A recent survey of 250 small to large enterprises found that, while the vast majority of them are seriously concerned about the security of managed file transfers (MFT), 70 percent of them use one of the most insecure file transfer tools of all for many circumstances.
According to the survey, conducted by cloud-based enterprise integration provider Hubspan, some 77 percent of the respondents use a file transfer product to handle transfers both inside and outside their organizations. Additionally, of those that don’t have a solution in place 40 percent plan to implement a file transfer product in the next year and a half.
Still, for as many as 70 percent of the survey’s respondents, that tool is the long-in-the-tooth file transfer protocol — or FTP as it’s known. In fact, FTP enjoys that popularity even though the biggest file transfer challenge that survey respondents say they face is security by some 49 percent.
The survey polled businesses ranging in size from fewer than 100 to more than 10,000 employees, according to Hubspan.
That is not to imply that most companies’ file transfer policies and practices are cavalier. The IT department controls or approves file transfers in 70 percent of respondents’ companies, the survey found.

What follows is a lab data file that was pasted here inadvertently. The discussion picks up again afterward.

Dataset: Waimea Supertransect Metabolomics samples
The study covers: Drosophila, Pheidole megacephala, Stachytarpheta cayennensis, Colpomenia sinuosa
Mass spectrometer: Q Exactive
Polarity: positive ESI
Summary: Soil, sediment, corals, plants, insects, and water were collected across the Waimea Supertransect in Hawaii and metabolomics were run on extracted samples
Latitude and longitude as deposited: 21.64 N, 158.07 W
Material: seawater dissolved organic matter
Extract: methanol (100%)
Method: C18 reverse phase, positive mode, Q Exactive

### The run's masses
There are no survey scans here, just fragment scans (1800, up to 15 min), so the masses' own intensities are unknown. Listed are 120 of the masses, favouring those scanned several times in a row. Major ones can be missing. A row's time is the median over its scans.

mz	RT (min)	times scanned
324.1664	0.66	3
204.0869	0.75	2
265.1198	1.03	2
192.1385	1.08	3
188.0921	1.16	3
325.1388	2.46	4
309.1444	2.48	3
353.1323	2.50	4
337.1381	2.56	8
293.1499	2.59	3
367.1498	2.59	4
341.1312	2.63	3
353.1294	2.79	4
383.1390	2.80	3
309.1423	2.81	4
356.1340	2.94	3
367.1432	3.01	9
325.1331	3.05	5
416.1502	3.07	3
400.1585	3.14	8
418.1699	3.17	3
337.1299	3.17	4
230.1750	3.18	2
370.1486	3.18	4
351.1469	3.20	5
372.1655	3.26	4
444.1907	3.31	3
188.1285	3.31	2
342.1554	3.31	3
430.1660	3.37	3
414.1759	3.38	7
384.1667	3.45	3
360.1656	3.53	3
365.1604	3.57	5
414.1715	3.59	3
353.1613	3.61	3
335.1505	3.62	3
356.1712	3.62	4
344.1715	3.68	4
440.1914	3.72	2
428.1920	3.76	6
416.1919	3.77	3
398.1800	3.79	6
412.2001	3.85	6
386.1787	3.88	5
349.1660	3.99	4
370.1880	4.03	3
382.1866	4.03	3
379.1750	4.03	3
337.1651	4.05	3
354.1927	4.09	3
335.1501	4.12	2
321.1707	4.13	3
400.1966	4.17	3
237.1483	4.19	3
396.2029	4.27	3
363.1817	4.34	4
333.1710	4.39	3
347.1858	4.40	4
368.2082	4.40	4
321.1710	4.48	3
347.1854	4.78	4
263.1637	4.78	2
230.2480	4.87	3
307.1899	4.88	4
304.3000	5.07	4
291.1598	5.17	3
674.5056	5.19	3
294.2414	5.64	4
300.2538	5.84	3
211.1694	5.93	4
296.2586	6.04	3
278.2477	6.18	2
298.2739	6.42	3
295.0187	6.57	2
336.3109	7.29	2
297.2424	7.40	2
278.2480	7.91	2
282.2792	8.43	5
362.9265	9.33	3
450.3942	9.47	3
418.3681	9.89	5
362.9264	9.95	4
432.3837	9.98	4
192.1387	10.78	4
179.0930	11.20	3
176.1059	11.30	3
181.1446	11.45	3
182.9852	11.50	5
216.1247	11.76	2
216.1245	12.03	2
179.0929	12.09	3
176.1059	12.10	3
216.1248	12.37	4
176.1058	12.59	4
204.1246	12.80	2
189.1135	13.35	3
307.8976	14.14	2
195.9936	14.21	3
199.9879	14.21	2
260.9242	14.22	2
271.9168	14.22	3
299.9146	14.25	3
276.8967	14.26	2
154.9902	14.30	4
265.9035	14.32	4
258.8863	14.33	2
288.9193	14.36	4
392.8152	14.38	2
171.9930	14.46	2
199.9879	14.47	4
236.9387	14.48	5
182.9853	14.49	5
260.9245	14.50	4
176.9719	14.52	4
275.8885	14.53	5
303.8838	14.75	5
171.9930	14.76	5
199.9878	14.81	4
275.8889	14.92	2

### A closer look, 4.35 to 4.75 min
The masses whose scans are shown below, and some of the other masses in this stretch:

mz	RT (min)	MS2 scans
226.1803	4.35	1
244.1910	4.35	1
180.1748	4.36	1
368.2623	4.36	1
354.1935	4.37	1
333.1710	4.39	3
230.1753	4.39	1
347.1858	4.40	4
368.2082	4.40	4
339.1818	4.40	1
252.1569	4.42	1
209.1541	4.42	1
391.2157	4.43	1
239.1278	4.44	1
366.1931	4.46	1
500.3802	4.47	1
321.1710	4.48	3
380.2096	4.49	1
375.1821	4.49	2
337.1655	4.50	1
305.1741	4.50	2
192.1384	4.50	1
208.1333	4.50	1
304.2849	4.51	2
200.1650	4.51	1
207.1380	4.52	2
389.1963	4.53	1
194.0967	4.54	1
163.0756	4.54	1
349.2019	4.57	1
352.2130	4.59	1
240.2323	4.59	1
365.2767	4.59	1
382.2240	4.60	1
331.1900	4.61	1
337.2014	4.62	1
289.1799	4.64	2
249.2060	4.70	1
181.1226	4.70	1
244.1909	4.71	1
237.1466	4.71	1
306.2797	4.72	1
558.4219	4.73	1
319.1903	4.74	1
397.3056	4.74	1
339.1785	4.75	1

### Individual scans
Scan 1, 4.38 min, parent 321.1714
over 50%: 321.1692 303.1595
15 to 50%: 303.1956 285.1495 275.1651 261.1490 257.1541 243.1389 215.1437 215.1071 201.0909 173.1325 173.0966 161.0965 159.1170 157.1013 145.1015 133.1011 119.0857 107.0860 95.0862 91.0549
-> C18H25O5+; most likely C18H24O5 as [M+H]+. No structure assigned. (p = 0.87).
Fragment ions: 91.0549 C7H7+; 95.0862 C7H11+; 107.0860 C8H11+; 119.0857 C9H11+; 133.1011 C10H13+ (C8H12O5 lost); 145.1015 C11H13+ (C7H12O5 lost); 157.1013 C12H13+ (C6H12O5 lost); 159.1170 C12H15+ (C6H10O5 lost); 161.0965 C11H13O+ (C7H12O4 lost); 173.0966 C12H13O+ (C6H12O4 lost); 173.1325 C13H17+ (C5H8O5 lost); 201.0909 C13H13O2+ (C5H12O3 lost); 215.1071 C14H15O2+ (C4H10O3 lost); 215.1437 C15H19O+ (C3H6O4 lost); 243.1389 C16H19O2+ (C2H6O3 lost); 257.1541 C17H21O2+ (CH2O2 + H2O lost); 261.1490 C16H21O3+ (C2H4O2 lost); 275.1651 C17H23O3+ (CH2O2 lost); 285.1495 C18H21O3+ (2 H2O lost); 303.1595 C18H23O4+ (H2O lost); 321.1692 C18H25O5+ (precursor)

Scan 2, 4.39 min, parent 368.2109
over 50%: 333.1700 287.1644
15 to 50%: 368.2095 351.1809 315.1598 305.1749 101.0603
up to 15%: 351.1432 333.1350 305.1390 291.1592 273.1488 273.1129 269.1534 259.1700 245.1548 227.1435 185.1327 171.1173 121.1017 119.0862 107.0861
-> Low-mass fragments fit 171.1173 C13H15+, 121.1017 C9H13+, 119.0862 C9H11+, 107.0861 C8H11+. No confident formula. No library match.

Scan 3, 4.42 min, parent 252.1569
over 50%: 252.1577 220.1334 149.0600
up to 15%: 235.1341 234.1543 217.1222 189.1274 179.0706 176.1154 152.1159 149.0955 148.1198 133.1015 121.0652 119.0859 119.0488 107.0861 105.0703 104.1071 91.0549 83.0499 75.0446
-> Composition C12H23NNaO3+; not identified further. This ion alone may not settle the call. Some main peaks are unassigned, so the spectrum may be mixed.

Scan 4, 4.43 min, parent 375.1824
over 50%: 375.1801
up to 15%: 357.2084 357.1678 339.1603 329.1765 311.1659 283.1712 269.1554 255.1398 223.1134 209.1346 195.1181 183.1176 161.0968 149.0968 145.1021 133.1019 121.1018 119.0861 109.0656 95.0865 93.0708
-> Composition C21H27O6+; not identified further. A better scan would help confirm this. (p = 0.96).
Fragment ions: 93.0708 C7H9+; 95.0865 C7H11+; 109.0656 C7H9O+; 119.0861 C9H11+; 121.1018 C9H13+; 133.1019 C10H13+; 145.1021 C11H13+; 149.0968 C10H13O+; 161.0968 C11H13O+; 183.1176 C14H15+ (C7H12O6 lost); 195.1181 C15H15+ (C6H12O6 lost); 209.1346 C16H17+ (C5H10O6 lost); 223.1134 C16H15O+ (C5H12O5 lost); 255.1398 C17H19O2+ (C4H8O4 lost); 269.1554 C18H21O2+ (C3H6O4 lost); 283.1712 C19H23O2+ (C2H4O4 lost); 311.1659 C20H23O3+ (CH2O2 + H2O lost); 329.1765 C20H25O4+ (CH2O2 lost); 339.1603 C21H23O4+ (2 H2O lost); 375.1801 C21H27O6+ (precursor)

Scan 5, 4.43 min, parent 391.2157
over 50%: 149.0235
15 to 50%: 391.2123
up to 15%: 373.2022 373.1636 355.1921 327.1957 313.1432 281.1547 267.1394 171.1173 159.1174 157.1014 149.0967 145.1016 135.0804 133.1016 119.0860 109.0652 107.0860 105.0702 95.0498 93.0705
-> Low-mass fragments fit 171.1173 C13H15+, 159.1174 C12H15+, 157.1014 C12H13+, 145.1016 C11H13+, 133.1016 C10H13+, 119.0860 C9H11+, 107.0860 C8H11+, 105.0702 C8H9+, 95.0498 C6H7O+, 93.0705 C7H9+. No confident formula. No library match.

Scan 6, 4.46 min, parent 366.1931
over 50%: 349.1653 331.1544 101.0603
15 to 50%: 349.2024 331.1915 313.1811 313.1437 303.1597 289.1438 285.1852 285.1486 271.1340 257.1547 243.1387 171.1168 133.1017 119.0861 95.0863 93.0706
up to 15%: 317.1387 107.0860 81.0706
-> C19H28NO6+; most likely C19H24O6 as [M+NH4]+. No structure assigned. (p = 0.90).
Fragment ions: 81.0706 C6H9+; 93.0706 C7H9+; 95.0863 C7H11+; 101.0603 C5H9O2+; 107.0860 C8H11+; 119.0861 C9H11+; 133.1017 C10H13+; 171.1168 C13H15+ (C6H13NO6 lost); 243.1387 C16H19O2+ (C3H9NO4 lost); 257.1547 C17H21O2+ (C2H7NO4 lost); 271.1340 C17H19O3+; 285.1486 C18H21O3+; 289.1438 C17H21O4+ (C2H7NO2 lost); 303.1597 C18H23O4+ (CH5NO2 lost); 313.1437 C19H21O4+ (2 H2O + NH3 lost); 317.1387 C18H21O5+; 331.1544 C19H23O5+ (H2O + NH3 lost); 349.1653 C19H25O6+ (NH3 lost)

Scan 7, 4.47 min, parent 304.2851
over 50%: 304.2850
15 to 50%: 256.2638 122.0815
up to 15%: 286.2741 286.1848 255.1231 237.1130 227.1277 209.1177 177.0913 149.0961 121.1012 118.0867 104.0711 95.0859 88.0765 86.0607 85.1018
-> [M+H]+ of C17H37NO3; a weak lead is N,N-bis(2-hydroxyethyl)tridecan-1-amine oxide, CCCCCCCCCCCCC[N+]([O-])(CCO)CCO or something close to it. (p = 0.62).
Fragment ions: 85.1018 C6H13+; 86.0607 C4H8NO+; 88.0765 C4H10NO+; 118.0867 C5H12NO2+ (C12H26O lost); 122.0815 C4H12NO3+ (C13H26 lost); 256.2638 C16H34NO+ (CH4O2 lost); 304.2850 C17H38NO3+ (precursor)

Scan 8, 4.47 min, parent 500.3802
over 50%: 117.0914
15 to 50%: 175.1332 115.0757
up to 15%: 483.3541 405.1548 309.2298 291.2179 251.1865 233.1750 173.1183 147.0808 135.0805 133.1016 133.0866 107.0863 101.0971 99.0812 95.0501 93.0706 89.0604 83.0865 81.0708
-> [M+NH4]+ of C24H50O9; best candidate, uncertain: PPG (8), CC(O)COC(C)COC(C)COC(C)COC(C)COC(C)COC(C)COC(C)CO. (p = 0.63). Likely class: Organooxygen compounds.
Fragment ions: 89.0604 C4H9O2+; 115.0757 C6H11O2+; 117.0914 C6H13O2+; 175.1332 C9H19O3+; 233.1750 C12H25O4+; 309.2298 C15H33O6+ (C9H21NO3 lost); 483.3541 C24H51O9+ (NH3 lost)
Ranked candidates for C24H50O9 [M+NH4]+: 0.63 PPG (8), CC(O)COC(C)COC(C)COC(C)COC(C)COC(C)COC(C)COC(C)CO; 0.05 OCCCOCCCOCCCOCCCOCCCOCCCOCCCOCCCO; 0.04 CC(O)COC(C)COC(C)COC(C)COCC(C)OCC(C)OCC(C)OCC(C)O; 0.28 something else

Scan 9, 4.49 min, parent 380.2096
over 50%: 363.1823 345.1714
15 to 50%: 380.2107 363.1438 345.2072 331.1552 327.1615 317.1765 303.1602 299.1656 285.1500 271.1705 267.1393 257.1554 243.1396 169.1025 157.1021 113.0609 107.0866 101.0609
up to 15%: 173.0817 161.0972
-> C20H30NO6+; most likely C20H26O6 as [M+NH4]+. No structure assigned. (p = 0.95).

“However, the pervasive use of FTP (over 70 percent) as the primary means for file transfer illustrates lack of security and compliance with employee file transfers, which can leave companies vulnerable to data loss and regulatory issues,” a statement accompanying the report said.
Of those transfers, the majority — 43 percent — are 100 MB or smaller, while only 2 percent constitute transfers of 50 GB or larger.
The survey illustrates key conflicts that storage professionals must face when it comes to file transfer, though.
“The top three criteria for selecting a file transfer solution are: cost (58 percent), security (46 percent) and ease of use (45 percent), illustrating that while security is a primary concern other factors such as cost and ease of use can distract users from the importance of security,” the statement said.
Stuart J. Johnston is a contributing editor at InternetNews.com, the news service of Internet.com, the network for technology professionals. Follow him on Twitter @stuartj1000.